Today, there are a number of proofs of the existence of infinite number of prime numbers, the first of which was given by Euclid. I will give a short proof of the same fact of my own, and then another proof of not so well known fact about the prime numbers (first proven by Euler in 1737) I came up in 1994.

    Let's look at the share of non-prime numbers among the natural (positive) numbers. Even numbers (i.e. numbers divisible by 2) have a share of 1/2: half of natural numbers are even. In addition, numbers divisible by 3 have a share of 1/3, but taken together with even numbers, their share would be not 1/2+1/3, but rather:

Share of numbers divisible by 2 or 3
since half of the numbers divisible by 3 are also even, and we don't want to count them twice. Among the numbers that are divisible by 5, also half are even, some are divisible by 3 and there are some divisible by 2,3 and 5 at the same time. Therefore, the share of numbers divisible by either 2,3 or 5 will be:
Share of numbers divisible by 2, 3 or 5

divisibility by 2,3 and 5

The way to extend these sequence is clear: add 1/Pk, where Pk is the next prime (such as 7,11,13 and so on) and subtract S/Pk, where S is the previously calculated sum:

  share of numbers divisible by first k primes (1)

It is easy to notice that with each step, increment (1 - S(Pk-1))/Pk gets smaller and smaller: 1 - S(Pk-1) decreases, while Pk increases. At the same time, increments of S are non-negative: each time a fraction 1/Pk of remaining (1-S) gets added.

Now let's assume that the number of primes is finite, and Pn is the biggest prime. In this case, our sequence is also finite, and Sn should become equal to 1. If it is less than 1 (it cannot be more than one by definition), it means there are infinite counts of natural numbers that are bigger than Pn that are not primes (remember, we assumed that Pn is the last one), but are not non-primes (all non-primes are already included in Sn). By definition, such numbers don't exist, therefore Sn should be equal to 1.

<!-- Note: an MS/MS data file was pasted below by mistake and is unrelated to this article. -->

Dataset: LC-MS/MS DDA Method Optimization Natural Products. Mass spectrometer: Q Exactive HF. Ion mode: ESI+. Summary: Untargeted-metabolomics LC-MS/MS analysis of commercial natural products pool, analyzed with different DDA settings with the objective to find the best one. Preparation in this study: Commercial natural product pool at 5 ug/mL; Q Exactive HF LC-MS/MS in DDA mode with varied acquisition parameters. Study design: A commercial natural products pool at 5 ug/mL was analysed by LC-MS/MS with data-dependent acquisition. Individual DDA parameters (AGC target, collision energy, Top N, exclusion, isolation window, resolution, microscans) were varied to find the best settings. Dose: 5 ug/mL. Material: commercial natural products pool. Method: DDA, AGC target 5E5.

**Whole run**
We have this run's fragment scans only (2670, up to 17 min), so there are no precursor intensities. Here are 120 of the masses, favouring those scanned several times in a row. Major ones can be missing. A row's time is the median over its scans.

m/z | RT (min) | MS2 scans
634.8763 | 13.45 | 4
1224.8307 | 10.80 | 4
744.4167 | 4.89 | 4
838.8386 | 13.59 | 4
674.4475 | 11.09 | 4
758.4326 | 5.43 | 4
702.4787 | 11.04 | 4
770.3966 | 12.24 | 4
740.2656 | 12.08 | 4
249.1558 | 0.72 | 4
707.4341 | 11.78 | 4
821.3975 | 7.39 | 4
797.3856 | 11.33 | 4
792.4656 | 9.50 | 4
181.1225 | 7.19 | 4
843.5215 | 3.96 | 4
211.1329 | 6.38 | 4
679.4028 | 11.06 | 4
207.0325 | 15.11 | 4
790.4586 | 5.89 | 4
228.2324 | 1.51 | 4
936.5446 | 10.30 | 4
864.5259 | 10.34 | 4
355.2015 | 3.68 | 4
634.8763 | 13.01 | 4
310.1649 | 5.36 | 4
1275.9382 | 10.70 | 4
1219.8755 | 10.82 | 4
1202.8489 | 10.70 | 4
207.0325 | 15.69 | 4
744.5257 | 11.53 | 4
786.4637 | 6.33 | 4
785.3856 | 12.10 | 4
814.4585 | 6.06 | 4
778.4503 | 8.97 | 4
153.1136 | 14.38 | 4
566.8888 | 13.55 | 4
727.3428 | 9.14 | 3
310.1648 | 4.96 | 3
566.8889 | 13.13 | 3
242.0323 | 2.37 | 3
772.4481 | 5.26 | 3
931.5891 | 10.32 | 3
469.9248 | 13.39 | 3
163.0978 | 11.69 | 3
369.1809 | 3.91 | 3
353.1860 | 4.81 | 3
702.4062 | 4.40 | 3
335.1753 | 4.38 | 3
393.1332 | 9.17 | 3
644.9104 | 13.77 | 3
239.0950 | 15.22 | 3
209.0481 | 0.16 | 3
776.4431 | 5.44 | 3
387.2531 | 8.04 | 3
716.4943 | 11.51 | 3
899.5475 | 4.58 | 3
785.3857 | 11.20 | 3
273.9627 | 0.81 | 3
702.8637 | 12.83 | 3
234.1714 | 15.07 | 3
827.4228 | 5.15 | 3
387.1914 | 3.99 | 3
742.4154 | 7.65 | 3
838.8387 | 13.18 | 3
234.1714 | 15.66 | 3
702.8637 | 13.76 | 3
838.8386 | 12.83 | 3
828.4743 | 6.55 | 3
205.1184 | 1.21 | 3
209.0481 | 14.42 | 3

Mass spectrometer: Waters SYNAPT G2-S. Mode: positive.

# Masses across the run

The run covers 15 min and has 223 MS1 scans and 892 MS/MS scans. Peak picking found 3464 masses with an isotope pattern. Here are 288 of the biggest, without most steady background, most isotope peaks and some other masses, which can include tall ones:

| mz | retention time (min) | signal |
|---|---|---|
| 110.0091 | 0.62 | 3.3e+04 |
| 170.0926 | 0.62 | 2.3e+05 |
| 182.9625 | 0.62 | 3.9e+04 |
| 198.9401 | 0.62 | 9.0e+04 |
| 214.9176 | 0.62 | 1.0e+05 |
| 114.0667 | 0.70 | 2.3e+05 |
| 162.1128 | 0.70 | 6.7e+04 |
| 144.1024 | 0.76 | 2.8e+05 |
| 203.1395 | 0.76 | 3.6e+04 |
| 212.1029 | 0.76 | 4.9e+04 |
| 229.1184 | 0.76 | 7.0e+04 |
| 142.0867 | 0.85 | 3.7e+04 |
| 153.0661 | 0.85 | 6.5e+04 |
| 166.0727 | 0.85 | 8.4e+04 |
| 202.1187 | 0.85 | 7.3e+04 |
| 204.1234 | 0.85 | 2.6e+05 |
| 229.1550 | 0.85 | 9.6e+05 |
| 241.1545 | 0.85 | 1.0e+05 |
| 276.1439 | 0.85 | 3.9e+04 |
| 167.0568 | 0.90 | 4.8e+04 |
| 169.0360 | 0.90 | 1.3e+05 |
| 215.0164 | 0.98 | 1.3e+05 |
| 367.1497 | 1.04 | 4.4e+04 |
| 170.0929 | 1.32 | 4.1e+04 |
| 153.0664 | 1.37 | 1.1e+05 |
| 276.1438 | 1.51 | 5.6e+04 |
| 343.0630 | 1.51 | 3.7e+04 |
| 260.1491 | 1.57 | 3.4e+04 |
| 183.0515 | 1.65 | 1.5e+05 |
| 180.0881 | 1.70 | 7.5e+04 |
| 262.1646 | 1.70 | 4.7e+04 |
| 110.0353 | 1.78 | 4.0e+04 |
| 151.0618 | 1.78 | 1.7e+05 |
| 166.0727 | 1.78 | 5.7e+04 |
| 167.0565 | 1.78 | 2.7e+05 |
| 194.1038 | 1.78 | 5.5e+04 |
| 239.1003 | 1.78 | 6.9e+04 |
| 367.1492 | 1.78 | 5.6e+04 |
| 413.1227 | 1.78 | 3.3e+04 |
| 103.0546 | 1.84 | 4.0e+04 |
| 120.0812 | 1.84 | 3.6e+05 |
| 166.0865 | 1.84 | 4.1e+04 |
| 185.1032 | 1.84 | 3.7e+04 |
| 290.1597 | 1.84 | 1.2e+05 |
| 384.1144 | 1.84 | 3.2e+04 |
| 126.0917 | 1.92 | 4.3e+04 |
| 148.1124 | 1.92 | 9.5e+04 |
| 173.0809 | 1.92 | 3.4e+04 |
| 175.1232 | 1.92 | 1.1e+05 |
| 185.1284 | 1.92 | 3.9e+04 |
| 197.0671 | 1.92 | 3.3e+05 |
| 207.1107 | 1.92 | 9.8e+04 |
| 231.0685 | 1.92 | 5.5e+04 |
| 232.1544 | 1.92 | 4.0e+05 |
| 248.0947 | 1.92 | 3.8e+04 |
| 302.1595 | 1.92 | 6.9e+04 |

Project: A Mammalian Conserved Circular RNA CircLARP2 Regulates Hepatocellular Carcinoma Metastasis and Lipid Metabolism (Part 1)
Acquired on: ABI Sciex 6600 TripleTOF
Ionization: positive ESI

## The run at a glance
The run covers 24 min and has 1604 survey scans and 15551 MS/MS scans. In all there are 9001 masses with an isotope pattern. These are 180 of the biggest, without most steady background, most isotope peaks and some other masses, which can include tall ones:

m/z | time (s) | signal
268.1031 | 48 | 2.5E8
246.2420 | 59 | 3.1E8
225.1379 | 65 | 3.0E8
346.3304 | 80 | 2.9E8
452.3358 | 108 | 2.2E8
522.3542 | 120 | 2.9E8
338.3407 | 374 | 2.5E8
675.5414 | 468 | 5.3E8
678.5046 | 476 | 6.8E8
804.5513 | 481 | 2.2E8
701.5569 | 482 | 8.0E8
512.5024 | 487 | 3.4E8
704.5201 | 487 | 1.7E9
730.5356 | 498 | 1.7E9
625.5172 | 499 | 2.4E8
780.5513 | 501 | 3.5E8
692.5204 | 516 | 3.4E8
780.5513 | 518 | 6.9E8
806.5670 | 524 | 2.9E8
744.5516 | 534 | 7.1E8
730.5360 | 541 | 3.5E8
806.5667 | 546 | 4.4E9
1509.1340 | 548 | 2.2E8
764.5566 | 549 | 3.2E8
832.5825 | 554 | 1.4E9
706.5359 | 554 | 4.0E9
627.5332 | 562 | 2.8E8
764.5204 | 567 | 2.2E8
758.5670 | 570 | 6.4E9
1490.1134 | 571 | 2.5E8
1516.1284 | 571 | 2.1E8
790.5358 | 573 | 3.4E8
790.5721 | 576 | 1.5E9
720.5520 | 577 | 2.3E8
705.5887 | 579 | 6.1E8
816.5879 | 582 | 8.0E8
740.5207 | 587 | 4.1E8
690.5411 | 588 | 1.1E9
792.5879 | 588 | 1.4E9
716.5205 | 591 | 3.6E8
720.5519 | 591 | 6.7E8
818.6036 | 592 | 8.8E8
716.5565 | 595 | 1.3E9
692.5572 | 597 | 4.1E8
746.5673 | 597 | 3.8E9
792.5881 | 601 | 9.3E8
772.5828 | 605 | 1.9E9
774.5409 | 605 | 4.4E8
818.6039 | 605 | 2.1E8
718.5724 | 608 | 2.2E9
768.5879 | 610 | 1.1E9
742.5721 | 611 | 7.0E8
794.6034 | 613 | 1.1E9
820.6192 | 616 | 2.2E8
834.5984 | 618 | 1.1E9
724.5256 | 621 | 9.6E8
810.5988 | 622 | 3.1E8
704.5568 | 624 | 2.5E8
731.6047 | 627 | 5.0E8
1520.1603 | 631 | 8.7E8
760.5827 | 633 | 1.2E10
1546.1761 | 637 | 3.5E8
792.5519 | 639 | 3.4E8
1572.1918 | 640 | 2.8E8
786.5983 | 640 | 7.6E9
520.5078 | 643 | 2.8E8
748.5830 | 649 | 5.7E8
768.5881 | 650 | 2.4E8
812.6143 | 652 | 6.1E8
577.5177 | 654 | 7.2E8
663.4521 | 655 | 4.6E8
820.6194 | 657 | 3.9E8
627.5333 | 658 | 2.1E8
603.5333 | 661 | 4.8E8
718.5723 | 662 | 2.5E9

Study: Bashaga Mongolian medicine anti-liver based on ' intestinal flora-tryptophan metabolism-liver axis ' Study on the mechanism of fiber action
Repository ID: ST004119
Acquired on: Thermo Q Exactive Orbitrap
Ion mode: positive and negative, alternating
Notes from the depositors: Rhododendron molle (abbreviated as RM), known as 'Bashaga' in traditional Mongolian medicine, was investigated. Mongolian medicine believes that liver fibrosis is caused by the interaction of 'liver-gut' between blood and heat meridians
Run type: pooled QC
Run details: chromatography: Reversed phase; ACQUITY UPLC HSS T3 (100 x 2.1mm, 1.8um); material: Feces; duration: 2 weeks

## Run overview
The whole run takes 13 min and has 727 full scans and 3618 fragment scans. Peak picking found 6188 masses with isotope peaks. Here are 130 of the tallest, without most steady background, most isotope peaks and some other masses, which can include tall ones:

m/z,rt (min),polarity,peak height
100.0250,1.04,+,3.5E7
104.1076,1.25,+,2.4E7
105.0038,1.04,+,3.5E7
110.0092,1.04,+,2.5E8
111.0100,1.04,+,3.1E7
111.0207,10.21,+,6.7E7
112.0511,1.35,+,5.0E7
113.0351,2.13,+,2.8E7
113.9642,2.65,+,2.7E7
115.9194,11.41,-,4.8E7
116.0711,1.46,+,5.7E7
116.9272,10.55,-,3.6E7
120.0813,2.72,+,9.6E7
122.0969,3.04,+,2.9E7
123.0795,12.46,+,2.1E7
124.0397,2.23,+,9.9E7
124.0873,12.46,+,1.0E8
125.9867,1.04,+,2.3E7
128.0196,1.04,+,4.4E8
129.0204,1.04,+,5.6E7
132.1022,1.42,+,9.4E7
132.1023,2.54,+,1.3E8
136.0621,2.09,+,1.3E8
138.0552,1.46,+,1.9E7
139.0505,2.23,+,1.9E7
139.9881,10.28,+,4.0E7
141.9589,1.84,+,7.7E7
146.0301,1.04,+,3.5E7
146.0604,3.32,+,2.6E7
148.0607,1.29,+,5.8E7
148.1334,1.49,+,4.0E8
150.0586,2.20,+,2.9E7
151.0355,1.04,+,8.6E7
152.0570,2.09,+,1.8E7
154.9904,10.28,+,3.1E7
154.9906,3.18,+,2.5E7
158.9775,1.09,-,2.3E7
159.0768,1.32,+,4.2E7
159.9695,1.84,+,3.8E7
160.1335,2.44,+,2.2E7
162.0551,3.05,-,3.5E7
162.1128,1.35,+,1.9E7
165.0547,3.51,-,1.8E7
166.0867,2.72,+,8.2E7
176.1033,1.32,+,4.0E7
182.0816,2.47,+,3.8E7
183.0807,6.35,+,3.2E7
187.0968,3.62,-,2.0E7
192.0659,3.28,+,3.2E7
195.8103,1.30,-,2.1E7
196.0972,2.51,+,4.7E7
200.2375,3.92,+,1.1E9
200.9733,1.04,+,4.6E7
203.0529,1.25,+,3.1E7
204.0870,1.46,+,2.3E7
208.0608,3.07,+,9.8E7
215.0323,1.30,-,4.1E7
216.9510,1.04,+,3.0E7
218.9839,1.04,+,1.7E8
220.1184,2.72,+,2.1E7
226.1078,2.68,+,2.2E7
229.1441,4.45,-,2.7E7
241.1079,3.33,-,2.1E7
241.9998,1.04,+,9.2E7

It means adding to the current S(Pn-1) 1/Pn-1 and subtracting S/Pn-1 we must get 1. As result, we get this equation:

It is obvious that if S(n-1) is not equal to 1, this condition cannot be met. If S(n-1) is 1, we go one step backward, and conclude than S(n-2) = 1, using the same logic, and so on. But as we know, not all S(k) are equal to 1, for example S(2) = 1/2. We come to the contradiction, which proves that the original assumption was wrong.

Now, using the same representations, I will prove that the harmonic series of primes, (i.e., sum of the reciprocals of the primes) diverges:
sum of the reciprocals of the primes
Formula (1) can be rewritten in this way:
formula (1) rewritten

Now let's imagine that divisibility by two is not a sign of number being non-prime. The original formula will be re-written then:

S' is missing the first member present in S. Logically, it means that from non-primes are excluded numbers divisible only by 2: 4,8,16,32 and so on (or 2 power n). But the share of these numbers among natural numbers is

therefore the original sum won't change and we can say that



It is known that sequences
converge or diverge at the same time. Therefore


From this, we deduct that the harmonic series of primes also diverges:

harmonic series of primes diverges

Yuri Yakimenko, 2017